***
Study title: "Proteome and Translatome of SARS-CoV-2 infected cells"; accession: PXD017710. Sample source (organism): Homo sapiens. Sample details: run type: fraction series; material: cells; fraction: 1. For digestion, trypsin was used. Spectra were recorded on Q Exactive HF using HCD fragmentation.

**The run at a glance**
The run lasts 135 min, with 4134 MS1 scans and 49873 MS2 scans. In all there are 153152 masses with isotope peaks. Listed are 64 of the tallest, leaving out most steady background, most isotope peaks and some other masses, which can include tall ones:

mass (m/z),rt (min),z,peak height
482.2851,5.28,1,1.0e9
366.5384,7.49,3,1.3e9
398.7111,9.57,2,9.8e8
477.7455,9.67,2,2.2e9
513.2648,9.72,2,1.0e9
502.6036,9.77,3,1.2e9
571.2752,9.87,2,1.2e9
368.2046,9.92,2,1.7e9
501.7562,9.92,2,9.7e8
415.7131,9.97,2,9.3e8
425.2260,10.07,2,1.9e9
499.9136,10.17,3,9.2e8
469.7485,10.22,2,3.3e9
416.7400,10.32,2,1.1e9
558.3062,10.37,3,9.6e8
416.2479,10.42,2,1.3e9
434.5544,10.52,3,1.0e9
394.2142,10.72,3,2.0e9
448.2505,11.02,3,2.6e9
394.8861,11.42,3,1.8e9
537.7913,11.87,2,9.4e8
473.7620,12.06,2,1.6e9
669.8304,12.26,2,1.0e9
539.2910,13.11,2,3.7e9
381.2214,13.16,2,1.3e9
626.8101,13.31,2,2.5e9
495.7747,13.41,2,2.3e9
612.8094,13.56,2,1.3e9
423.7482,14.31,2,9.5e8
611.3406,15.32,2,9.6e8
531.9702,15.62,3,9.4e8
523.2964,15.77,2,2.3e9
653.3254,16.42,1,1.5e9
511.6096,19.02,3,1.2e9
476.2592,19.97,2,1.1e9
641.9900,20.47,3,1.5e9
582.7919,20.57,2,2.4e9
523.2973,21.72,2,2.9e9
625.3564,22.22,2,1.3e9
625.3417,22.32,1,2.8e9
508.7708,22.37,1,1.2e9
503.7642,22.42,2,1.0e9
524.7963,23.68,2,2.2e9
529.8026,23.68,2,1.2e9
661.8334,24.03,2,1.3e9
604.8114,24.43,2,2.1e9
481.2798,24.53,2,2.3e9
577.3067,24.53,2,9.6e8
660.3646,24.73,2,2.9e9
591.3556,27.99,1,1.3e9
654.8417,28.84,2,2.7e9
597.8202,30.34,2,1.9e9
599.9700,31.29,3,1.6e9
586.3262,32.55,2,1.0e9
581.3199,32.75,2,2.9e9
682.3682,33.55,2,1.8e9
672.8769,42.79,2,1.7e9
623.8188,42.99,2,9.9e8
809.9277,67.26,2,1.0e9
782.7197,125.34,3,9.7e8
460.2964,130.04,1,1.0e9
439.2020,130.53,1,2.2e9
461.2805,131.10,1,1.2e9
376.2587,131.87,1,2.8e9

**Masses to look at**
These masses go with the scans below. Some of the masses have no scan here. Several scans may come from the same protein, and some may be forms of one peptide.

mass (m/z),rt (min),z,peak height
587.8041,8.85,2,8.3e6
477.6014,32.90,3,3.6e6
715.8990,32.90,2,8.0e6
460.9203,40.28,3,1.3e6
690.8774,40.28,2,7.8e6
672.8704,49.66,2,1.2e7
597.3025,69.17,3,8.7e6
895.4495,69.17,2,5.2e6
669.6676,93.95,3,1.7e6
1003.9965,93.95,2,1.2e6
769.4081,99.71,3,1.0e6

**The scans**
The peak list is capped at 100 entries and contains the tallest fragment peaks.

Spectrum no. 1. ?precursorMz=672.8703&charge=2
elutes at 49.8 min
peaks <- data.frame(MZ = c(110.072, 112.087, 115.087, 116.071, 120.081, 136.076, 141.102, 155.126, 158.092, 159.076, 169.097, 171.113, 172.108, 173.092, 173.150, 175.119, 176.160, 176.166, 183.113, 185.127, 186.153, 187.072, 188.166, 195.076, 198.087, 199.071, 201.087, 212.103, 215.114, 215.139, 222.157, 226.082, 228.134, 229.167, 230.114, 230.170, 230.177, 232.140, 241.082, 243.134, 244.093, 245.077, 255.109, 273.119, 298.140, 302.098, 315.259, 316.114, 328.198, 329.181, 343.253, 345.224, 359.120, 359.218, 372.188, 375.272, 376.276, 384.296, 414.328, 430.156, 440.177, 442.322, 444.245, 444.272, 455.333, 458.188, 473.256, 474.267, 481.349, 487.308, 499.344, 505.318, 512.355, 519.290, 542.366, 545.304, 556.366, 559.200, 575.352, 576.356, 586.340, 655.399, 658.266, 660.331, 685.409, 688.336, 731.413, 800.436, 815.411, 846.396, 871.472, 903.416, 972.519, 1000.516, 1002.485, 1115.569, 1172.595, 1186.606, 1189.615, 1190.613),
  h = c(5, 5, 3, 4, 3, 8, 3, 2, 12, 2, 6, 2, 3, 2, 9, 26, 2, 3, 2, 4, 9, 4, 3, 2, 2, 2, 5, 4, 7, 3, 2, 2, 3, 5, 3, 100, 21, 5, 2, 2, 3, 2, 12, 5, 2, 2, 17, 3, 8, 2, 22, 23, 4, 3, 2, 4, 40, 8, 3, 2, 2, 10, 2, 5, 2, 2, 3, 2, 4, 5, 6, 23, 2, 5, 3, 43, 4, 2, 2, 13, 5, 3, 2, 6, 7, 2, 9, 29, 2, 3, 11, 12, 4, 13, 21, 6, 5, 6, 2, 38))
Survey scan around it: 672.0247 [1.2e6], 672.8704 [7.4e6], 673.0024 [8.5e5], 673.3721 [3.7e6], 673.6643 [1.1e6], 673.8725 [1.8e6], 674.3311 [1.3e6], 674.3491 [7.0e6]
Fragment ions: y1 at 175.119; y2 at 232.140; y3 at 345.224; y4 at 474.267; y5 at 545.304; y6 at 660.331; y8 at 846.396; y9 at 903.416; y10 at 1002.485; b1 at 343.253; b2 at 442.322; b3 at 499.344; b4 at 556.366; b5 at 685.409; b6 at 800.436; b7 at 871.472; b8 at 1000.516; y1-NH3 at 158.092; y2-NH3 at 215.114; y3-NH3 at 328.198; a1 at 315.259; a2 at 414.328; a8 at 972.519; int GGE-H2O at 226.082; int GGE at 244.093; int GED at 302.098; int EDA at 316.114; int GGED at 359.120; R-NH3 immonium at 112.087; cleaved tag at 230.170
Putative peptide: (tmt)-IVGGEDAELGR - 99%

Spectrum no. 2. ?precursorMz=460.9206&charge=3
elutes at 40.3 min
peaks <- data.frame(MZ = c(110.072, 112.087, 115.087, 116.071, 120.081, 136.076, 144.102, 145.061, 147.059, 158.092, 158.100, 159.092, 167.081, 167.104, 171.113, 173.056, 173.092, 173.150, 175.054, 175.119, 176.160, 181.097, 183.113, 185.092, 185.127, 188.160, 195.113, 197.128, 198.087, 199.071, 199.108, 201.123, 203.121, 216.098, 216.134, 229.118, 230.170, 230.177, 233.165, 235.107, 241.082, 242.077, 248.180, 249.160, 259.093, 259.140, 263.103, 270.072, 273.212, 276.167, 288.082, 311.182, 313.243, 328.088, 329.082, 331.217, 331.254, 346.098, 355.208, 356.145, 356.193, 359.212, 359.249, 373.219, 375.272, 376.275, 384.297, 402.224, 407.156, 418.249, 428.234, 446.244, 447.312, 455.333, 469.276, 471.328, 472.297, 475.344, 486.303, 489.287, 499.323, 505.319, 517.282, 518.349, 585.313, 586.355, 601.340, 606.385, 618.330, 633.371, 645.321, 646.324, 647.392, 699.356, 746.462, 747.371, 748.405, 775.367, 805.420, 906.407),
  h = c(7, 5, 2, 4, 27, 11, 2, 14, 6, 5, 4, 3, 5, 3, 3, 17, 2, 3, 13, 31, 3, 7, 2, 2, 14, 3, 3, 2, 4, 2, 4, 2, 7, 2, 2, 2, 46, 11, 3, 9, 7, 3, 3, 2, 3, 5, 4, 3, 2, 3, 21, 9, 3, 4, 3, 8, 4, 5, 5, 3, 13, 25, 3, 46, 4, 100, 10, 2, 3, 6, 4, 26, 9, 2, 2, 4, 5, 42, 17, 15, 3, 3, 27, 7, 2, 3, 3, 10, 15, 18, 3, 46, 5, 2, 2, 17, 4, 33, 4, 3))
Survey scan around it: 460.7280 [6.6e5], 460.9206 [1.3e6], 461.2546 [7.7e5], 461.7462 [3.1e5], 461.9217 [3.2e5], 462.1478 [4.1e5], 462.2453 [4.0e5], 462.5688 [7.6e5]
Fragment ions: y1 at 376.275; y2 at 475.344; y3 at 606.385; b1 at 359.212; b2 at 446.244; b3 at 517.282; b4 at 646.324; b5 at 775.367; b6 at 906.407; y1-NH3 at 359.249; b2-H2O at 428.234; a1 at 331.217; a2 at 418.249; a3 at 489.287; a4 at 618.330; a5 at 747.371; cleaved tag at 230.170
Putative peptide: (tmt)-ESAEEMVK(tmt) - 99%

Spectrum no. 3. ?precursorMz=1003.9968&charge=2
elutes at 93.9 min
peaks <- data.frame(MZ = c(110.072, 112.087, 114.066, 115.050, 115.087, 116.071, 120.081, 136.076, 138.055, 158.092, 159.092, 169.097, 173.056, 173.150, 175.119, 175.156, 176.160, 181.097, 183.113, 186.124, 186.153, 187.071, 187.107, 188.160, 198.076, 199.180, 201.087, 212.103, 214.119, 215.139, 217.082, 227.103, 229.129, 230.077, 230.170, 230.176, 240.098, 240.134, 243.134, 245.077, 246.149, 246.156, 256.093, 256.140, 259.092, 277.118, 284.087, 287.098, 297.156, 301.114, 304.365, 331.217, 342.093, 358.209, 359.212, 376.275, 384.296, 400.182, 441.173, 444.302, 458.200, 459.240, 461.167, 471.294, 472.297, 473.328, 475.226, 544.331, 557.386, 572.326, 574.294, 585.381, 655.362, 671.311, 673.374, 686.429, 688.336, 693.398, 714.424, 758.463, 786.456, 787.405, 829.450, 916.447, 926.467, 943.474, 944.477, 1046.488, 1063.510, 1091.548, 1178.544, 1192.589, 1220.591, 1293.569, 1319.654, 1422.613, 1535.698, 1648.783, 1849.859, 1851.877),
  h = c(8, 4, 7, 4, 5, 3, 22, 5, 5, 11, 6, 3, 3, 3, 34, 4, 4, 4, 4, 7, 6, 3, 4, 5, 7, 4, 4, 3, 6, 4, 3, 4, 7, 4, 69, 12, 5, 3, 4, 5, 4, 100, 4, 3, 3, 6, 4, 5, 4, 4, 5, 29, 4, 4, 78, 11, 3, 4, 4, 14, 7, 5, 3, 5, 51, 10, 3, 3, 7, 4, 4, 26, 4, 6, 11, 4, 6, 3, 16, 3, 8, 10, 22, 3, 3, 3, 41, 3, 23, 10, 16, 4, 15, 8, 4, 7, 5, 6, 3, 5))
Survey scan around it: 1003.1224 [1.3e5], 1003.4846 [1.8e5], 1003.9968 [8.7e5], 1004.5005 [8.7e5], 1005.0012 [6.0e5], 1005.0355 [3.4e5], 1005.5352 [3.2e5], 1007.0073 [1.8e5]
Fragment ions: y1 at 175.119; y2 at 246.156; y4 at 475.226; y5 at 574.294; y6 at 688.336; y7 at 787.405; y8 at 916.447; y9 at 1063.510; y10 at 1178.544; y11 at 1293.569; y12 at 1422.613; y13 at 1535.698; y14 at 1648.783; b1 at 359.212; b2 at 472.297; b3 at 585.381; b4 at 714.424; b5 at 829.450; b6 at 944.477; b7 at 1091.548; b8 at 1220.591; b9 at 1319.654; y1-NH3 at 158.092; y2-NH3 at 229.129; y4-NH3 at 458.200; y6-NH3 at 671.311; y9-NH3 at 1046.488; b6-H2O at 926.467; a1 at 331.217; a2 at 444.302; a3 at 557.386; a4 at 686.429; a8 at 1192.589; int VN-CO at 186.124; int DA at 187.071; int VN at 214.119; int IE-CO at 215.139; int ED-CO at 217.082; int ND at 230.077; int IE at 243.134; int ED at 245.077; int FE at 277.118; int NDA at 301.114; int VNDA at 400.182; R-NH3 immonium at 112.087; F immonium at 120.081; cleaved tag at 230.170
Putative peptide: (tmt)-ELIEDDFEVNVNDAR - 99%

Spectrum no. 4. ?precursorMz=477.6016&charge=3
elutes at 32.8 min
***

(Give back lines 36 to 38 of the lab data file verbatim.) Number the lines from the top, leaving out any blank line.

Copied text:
523.2964,15.77,2,2.3e9
653.3254,16.42,1,1.5e9
511.6096,19.02,3,1.2e9